Dancing Rags seized the advantage from early leader Caroline Test in early stretch, then powered home to a one-length win in the $400,000 Darley Alcibiades Stakes on Oct. 7 at Keeneland Race Course.
Entered off a maiden win in her second start Sept. 17 at Laurel Park, Dancing Rags proved up to making the jump to Grade 1 stakes. Dancing Rags is campaigned by Phyllis Wyeth’s Chadds Ford Stable, which also campaigned the filly’s classic-winning sire, Union Rags.
Trained by Graham Motion, the bay filly completed the 1 1/16-mile test under Angel Cruz in 1:44.69 as the Maryland-based rider earned his first graded stakes win. Motion noted that Cruz had to drive from Maryland to make Friday’s race before a Keeneland fall meet opening day-record crowd of 19,882.
The winner was followed home by Daddys Lil Darling, Fun, and Caroline Test.
Caroline Test broke well from post six under Jose Ortiz, and led through a quarter-mile in :23.72 and a half-mile in :47.43 while Dancing Rags tracked from third behind Cold Hearted Pearl. Dancing Rags improved position through the turn and challenged for the lead just after six furlongs in 1:11.82.
Dancing Rags briefly appeared to lose focus for a stride or two as she challenged for the lead, but Cruz brought her attention back and she claimed the lead and was not seriously challenged in the short stretch to claim a clear victory.
Pocahontas Stakes winner Daddys Lil Darling, who raced 12th through a half-mile, rallied well to finish second, two lengths in front of Fun, who entered off a fourth in the Grade 1 Spinaway Stakes.
After finishing third in her Aug. 5 debut sprinting on the Laurel turf, Motion stretched Dancing Rags out to the one-turn mile on the main track, where she stalked in second early before scoring a clear win in that Sept. 17 maiden special weight test.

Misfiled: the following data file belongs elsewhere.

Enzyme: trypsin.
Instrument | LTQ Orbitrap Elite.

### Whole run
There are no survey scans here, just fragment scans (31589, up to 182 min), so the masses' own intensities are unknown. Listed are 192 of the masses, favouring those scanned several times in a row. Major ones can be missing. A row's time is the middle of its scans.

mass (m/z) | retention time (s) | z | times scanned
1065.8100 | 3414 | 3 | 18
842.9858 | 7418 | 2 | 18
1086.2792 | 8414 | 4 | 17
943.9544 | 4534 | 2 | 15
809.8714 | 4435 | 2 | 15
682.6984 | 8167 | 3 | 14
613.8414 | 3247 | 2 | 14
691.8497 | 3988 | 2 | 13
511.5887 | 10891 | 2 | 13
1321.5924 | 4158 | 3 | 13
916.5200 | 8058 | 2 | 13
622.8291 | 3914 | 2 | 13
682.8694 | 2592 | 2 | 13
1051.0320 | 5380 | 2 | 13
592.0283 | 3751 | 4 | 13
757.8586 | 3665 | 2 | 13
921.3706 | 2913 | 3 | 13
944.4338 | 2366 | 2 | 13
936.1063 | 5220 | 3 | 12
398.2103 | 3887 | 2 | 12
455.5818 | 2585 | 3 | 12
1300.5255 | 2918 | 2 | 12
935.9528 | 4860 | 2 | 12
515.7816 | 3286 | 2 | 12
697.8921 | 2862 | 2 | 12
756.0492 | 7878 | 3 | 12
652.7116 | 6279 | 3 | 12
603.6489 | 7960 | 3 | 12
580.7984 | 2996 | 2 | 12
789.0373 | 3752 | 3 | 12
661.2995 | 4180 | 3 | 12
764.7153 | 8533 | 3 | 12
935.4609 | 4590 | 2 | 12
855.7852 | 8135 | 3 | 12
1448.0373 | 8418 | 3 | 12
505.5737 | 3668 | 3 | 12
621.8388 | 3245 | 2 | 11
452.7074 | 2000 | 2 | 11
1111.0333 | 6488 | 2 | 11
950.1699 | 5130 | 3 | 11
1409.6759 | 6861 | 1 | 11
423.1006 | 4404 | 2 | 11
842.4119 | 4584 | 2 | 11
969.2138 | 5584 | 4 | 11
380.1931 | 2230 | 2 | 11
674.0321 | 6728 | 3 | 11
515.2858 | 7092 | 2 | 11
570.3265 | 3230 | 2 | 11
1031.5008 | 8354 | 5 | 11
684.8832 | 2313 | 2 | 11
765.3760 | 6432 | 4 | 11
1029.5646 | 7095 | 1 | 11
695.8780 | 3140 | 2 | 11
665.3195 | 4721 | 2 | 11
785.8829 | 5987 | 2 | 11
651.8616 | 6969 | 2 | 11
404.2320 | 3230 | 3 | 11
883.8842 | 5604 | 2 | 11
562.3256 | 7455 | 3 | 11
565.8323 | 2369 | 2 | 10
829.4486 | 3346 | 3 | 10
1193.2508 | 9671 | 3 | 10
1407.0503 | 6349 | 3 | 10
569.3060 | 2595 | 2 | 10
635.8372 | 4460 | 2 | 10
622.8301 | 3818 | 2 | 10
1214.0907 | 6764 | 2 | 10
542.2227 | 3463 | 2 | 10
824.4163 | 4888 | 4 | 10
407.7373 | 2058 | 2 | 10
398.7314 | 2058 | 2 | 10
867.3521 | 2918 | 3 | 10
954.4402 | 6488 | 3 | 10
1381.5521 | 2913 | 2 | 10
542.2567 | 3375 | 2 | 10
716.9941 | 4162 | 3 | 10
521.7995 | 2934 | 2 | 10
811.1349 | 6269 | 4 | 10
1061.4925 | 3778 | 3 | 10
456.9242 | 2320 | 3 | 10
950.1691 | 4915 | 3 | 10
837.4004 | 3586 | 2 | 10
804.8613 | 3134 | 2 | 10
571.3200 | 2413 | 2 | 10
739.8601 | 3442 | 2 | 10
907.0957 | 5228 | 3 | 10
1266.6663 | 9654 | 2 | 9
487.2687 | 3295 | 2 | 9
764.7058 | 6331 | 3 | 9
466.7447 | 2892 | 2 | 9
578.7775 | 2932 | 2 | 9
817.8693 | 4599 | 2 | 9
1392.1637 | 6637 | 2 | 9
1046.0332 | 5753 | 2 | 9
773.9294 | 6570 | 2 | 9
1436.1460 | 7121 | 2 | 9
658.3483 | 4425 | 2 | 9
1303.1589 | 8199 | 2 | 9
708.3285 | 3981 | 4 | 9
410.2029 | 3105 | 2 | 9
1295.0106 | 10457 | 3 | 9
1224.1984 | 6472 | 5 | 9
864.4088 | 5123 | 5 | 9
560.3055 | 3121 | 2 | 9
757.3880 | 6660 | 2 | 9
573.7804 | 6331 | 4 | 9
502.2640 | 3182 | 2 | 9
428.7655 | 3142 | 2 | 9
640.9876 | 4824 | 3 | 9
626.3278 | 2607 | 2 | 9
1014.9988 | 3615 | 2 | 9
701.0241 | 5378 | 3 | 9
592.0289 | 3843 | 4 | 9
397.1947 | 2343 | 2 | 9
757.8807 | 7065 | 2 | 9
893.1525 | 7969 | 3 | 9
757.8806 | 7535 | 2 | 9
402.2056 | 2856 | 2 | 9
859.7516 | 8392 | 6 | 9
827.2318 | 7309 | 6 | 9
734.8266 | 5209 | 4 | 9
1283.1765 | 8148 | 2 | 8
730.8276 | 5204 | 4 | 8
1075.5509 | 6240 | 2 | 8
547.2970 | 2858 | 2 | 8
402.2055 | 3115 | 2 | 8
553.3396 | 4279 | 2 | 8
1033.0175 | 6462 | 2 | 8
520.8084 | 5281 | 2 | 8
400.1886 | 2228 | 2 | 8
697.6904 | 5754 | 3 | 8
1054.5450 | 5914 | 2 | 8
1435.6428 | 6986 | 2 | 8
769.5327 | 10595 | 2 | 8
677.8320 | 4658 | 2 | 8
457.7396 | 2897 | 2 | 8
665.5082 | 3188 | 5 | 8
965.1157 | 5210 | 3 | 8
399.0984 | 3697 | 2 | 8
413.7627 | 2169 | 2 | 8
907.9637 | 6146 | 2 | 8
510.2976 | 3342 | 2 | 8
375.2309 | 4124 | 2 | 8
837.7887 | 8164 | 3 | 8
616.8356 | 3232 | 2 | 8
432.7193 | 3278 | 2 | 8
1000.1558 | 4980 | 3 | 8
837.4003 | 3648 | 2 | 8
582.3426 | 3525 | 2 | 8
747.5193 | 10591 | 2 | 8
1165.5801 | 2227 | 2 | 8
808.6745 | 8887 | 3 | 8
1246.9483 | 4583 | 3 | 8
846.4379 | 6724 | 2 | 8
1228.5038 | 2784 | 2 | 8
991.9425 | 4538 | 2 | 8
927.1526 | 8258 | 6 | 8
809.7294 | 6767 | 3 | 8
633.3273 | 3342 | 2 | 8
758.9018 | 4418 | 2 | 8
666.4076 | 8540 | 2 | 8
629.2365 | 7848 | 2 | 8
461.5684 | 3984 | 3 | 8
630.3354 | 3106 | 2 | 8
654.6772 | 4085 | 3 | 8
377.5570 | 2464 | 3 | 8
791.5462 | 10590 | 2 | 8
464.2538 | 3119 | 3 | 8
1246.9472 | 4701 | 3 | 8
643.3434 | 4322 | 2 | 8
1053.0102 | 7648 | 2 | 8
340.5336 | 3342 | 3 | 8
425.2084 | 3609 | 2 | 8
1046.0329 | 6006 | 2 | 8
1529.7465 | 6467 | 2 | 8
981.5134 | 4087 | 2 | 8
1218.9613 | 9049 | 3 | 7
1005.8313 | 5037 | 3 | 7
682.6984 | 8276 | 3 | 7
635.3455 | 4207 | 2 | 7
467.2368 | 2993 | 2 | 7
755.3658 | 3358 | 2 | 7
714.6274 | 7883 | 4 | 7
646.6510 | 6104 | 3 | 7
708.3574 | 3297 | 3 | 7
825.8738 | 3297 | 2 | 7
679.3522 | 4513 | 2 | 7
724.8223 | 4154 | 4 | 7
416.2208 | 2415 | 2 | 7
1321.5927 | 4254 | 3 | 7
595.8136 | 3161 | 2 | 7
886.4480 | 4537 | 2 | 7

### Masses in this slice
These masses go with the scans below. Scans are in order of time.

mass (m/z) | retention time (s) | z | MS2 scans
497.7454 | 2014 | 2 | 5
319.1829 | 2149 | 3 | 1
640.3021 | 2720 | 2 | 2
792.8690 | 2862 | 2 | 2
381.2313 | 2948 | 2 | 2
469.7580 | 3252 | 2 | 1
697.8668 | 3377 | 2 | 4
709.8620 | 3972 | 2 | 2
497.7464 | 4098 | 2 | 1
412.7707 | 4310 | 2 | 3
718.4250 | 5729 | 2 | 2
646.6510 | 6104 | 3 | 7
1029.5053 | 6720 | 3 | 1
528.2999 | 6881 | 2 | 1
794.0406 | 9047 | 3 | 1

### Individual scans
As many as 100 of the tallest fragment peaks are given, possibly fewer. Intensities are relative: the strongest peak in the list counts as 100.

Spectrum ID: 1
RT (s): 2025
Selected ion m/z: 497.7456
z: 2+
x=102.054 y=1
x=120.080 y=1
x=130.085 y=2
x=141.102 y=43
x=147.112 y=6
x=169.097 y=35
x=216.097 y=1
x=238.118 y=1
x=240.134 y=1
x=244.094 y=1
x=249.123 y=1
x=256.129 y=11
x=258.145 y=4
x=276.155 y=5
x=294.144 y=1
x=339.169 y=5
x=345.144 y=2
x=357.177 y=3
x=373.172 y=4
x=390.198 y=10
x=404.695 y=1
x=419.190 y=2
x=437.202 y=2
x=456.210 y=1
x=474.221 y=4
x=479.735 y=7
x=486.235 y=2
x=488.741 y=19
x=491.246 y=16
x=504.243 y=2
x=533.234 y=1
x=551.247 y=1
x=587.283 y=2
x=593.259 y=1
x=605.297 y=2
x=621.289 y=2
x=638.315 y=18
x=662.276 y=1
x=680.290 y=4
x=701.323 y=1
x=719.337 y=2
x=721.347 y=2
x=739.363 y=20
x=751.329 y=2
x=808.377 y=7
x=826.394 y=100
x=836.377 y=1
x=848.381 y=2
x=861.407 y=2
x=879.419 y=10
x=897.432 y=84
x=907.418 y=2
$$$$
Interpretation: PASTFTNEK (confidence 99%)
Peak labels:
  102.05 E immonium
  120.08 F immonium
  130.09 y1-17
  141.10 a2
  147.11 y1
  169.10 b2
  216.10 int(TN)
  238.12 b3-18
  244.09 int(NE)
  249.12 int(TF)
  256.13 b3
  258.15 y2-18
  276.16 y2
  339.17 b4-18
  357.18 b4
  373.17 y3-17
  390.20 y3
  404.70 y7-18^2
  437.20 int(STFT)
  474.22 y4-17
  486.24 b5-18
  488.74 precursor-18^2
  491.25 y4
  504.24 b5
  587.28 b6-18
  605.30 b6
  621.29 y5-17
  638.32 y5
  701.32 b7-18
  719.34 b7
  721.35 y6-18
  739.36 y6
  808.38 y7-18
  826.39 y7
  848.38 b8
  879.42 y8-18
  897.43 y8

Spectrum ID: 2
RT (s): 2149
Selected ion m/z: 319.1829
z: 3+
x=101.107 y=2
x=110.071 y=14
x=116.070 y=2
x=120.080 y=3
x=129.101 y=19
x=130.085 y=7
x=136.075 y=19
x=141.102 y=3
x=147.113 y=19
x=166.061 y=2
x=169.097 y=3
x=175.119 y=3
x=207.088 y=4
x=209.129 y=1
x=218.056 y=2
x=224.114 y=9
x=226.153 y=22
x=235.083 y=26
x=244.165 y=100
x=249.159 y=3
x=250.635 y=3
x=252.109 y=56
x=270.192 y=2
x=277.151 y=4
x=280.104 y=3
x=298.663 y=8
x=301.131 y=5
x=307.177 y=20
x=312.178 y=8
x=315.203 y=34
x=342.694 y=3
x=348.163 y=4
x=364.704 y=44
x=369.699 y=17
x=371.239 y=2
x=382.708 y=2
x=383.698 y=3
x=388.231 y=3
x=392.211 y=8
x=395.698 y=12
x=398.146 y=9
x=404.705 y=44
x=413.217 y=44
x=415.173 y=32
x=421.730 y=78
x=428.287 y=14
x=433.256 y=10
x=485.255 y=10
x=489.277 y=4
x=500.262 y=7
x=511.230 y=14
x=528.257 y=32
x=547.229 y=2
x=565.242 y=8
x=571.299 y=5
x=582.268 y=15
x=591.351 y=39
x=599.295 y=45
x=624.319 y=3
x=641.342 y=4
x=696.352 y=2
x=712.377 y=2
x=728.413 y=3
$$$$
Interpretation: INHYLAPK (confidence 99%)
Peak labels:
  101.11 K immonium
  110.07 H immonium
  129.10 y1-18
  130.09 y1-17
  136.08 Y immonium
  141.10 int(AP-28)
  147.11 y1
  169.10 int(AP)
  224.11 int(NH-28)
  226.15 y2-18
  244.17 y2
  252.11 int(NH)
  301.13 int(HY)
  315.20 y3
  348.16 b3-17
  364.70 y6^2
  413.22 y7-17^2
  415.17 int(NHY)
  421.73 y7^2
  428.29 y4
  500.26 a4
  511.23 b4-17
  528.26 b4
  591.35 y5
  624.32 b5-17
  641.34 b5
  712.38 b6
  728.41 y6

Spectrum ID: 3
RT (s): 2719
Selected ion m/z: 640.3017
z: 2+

“I felt it was an open race. She just seemed to have done really well since her maiden win at Laurel and progressively kept improving,” Motioin said. “This is the time of year when you’ve got to take a shot.”
Dancing Rags returned $26.60, $10.60, and $7.40 across the board while Daddys Lil Darling paid $6.20 and $4.60 to place and show. Fun returned $6.40 to show.
“I had a great trip. I was in a good position, and the horse did her job,” Cruz said. “I cruised home to victory. I had plenty of horse the whole time. She gave me it all. Graham Motion had her ready, and thank you to the owner for this grand opportunity. My first Grade 1 [and first mount at Keeneland.]”
The Alcibiades is a Breeders’ Cup Challenge “Win and You’re In” race, granting Dancing Rags a berth to the 14 Hands Winery Breeders’ Cup Juvenile Fillies. Motion said he would consider making the trip to Santa Anita Park.
Also, the top four finishers earned points toward qualifying for next year’s Longines Kentucky Oaks field.
Dancing Rags is the second Grade 1-winning filly from the first crop of freshman sire Union Rags, joining Del Mar Debutante Stakes winner Union Strike.—Frank Angst
$250,000 Stoll Keenon Ogden Phoenix Stakes: Nothing could stop Green Lantern Stables’ homebred A. P. Indian as he blazed toward the Keeneland finish line on Friday in the Phoenix Stakes.
The 6-year-old Indian Charlie gelding got shuffled back on the final turn and then hooked up with a tough rival in Limousine Liberal after digging deep with a midstretch rally, but even that fellow speedster could not stand in the way of A. P. Indian’s fourth straight graded stakes victory, earned by a determined head.
The final time of 1:08.43 in the three-quarter-mile test broke the track record of 1:08.58 established by 2015 champion sprinter Runhappy in last year’s TwinSpires Breeders’ Cup Sprint. Thanks to his Phoenix win, A. P. Indian is headed to this year’s Sprint at Santa Anita Park with an expenses-paid berth as part of the Breeders’ Cup Challenge “Win and You’re In” program.
“He’s just been a champion all along, ever since the first time I’ve seen him,” winning jockey Joe Bravo said. “He broke away from the gate so sharply. It’s hard to keep going all the way, but that’s what makes this horse so special. He breathes, he relaxes.”—Claire Novak